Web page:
Repairs (and the Repairing Standard)

The Repairing Standard

As the landlord, you are responsible for the majority of repairs in the property.  You must make sure that:

  • The house is wind and water tight and reasonably fit for human habitation;
  • The structure and exterior of the house including drains, gutters and external pipes are in reasonable repair and proper working order;
  • The installations in the house for the supply of water, gas and electricity and for sanitation, space heating and heating water are in reasonable repair and proper working order;
  • Any fixtures, fittings and appliances provided under the tenancy are in reasonable repair and proper working order;
  • Any furnishings provided under the tenancy are capable of being used safely for the purpose for which they are designed; and
  • The house has satisfactory provision for detecting fires and for giving warning in the event of fire or suspected fire. (you can get guidance on smoke alarm requirements
  • The house has satisfactory provision for giving warning if carbon monoxide is present in a concentration that is hazardous to health.

The above responsibilities come from the Housing (Scotland) Act 2006  (and subsequent amendments) and is known as the Repairing Standard . A landlord in the private rented sector has a duty to ensure that the house they rent out meets the "repairing standard".  

An amendment has been made to the repairing standard legislation to allow a third party (specifically the Local Authority) to make an application about repair issues.  These amendments are contained in the Housing (Scotland) Act 2014.

If a tenant or third party (Local Authority) believes that a rented house does not meet that standard, an application can be made to the Private Rented Housing Panel for a decision by a Private Rented Housing Committee on whether or not the landlord complied with that duty.  The Committee can then order the landlord to carry out the necessary repairs.  Various enforcement powers apply if the landlord does not do so.

The Housing and Property Chamber (First-tier Tribunal for Scotland) performs the functions which used to be carried out by the Private Rented Housing Panel (PRHP)

Transferred on 1 December 2016 as part of the changes introduced by the Tribunals (Scotland) Act 2014.

If you do not carry out repairs and your tenant thinks that the property fails to meet this standard, the tenant has the right to apply to the Housing and Property Chamber.  They have powers to serve a notice on you to make you carry out the repairs and may also reduce the rent due on the property by up to 90% until such time as the repairs have been carried out. 

The Housing (Scotland) Act 2014 amended the Repairing Standard legislation to allow a Third Party (specifically the local authority) to make applications in the same manner as the tenant. The Local Authority must take the same notification action as a tenant prior to making the application.  A phased approach is being taken to the implementation of third party applications.  Moray is in phase 2 with a commencement date of 1 April 2016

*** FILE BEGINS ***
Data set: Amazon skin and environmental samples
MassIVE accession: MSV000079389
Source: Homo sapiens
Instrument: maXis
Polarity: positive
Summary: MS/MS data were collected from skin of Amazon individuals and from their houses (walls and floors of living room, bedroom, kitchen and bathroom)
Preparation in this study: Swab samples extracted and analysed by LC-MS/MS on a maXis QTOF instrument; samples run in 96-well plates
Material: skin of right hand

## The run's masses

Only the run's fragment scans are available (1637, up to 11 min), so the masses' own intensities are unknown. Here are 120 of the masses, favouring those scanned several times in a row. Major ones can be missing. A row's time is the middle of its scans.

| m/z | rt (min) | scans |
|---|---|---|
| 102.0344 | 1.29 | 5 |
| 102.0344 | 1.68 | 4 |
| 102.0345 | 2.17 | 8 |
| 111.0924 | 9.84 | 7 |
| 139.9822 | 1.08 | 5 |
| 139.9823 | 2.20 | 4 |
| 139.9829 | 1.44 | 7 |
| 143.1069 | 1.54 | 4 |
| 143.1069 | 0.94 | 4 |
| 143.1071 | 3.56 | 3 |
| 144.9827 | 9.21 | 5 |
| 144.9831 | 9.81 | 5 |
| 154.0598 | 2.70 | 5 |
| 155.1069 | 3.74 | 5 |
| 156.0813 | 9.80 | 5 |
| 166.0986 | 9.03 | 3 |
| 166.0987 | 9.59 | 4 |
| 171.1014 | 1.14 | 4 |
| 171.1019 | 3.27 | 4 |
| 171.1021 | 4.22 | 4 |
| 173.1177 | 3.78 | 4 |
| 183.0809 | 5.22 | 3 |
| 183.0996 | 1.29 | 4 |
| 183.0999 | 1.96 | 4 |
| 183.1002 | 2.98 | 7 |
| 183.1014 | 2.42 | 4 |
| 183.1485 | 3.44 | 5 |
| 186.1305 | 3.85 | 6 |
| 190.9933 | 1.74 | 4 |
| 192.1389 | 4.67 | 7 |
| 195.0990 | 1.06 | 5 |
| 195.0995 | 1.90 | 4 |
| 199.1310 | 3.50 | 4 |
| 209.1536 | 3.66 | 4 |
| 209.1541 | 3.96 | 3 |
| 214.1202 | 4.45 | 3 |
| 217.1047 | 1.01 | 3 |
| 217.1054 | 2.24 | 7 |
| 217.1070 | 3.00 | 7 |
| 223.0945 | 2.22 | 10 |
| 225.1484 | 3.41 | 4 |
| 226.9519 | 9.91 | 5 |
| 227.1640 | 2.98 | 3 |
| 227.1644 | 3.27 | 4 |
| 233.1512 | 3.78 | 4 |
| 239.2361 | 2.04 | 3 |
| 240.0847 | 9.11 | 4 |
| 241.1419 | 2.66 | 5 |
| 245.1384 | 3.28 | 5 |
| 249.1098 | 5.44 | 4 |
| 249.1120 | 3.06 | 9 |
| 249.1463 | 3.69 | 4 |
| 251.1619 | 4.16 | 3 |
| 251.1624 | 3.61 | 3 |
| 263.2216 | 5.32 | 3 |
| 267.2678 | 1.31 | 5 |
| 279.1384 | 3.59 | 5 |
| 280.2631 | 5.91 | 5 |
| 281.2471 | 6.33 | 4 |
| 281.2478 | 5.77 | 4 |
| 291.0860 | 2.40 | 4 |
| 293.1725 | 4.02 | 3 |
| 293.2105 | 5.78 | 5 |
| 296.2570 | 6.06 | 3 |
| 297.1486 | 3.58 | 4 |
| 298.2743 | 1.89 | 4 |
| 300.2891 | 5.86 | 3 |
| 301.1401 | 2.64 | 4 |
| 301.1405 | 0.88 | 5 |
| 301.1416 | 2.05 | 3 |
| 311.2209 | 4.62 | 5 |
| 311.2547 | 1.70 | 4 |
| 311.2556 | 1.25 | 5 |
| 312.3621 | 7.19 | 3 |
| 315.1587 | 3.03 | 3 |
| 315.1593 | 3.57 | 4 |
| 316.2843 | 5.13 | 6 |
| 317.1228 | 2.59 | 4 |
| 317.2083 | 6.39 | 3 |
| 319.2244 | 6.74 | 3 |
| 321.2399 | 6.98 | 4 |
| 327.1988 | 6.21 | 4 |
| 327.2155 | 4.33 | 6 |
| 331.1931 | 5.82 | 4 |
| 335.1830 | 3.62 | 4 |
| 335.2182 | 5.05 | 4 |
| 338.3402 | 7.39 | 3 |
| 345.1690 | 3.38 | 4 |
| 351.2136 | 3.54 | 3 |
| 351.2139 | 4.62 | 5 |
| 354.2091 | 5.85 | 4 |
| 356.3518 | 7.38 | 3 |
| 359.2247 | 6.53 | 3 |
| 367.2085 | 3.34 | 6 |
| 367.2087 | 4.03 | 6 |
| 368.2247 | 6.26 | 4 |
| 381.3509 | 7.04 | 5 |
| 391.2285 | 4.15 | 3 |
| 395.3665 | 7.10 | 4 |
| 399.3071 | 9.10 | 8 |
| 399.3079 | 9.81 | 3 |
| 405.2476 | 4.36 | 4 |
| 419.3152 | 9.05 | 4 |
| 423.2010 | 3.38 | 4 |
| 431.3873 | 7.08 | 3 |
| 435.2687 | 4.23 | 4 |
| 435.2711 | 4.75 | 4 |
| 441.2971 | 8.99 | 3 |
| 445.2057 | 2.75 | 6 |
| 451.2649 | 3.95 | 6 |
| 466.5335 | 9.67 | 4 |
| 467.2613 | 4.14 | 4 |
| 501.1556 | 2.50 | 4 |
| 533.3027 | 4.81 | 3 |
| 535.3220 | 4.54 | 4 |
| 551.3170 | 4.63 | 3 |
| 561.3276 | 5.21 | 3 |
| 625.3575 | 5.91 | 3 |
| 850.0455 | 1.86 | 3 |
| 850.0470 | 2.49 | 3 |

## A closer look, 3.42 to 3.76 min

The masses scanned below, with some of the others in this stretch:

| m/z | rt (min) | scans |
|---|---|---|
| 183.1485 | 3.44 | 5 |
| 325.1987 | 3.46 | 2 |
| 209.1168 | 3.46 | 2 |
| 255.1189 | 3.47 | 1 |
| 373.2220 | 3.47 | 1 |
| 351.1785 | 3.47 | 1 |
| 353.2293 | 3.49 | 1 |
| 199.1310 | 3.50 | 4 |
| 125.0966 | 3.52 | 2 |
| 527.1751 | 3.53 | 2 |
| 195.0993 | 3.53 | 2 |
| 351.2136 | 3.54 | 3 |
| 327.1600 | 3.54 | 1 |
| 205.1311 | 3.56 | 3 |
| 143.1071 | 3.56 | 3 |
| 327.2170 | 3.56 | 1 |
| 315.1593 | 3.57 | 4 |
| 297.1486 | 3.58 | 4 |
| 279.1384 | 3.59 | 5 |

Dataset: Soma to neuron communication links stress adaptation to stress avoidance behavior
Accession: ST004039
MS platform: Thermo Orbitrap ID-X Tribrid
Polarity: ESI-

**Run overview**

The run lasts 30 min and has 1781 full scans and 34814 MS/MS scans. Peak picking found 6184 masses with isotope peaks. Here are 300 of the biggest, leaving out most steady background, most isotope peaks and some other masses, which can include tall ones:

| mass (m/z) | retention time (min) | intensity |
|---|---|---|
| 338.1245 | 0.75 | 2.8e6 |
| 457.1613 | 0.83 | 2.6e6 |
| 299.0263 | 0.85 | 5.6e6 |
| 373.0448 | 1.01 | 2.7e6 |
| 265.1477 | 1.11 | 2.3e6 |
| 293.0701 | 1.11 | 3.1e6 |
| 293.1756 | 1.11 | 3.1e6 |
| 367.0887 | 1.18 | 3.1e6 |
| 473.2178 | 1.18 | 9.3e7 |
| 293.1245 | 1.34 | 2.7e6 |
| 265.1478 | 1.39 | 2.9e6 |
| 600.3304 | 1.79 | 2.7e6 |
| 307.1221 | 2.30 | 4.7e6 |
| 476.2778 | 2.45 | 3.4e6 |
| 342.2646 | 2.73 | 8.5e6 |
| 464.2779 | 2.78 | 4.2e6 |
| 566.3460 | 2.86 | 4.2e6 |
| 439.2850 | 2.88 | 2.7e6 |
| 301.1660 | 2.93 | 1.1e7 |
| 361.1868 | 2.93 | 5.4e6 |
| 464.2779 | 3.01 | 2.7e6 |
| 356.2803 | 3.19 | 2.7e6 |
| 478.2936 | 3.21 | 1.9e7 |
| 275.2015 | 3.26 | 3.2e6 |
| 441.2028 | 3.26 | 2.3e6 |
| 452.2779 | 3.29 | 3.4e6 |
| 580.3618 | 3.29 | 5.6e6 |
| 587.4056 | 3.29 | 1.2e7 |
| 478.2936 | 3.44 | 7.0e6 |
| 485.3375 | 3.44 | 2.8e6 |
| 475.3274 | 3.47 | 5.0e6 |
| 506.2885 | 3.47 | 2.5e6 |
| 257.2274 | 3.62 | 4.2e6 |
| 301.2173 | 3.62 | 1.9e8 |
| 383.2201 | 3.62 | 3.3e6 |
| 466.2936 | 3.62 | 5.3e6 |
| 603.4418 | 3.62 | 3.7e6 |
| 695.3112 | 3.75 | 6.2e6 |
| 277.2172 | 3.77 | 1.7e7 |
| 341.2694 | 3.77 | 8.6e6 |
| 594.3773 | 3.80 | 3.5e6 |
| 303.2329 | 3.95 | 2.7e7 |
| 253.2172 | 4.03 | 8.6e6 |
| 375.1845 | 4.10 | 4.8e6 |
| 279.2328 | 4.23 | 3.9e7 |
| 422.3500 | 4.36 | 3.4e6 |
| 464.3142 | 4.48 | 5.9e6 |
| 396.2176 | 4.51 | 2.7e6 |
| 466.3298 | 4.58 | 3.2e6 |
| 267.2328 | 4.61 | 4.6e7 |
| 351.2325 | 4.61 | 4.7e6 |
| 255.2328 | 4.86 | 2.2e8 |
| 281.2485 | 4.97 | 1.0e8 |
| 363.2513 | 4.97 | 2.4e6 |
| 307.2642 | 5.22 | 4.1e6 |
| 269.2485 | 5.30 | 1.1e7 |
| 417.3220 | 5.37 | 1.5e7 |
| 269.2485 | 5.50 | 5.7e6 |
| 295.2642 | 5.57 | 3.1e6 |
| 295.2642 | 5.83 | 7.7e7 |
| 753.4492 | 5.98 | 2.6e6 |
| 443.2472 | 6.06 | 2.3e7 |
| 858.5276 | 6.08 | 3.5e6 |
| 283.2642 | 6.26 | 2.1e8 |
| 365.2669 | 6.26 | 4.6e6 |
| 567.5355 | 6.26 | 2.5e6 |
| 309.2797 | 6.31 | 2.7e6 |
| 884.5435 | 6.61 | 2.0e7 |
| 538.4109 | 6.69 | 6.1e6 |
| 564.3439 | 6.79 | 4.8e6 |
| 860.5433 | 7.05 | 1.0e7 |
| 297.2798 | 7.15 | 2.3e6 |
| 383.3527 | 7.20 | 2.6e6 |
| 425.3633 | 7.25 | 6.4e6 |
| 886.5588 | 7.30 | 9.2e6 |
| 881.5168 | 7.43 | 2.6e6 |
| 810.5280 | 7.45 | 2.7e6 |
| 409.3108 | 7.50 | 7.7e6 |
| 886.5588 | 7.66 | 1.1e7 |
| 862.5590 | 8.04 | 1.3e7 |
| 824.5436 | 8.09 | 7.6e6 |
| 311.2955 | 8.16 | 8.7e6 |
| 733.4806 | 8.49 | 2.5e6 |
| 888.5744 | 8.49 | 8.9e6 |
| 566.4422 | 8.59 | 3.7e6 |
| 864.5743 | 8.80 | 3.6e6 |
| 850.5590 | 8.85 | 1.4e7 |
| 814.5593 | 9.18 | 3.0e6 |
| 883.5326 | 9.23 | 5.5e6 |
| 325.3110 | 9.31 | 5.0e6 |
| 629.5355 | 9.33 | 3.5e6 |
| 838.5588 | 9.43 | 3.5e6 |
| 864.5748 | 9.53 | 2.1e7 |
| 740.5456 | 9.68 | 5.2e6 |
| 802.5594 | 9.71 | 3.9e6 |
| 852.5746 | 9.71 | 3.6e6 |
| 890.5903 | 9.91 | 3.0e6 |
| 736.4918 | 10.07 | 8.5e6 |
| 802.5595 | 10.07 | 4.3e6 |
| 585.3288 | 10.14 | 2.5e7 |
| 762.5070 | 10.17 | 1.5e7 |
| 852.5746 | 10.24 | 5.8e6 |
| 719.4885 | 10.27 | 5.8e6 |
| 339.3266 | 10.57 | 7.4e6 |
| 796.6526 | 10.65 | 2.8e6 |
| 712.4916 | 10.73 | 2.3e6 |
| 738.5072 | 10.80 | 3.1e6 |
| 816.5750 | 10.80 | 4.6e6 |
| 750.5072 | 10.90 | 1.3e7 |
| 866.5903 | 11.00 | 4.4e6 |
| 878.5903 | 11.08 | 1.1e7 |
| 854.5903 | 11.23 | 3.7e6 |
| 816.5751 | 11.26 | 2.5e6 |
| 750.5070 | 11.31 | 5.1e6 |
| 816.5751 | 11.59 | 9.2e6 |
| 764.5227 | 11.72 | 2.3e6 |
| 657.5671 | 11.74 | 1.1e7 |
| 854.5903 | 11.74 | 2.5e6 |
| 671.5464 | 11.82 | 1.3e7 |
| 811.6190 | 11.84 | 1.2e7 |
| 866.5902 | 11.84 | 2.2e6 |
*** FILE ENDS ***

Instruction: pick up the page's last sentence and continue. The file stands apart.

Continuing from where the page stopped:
You will find full information on the Housing and Property Chamber website . The web site provides a brief guide for repairs and right of entry

Repairs applications and guidance and repairs FAQ.

Right of entry, application, guidance and documentation.

You have a duty to notify the tenant of the Repairing Standard at the beginning of the tenancy (this duty will met by giving new tenants a Tenant Information Pack (revised 01 December 2016)

You have a duty to carry out repairs, even if your tenant is in rent arrears.  

Getting advice to improve your rental property

We have a '  Scheme of Assistance for Homeowners and Private Tenants'.  Contact our Home Improvements Team for more information and advice.

Access for repairs

As a landlord you are entitled to enter the property in order to carry out any repairs that have been reported by the tenant.  You must always give notice that you intend to visit the property and 24 hours notice in writing is recommended, although a phone call is usually fine.  You should never let yourself or trades people into a property, except in an emergency.

Applications by a landlord to exercise their right of entry to their rented property

A further amendment has been made to the Housing (Scotland) Act 2006 which allows the landlord to apply for assistance to the Housing and Property Chamber in exercising their right of entry to the property to view the state and condition of the property and/or to carry out works to meet the requirements of the repairing standard.  These amendments are contained in the Private Rented Housing (Scotland) Act 2011.

Right of entry application and guidance

Right of entry facts


Harassment of tenants

It is important to note that if you enter the property more than necessary without giving your tenant advance notice this may be viewed as harassment by the tenant who is within their rights to seek legal redress.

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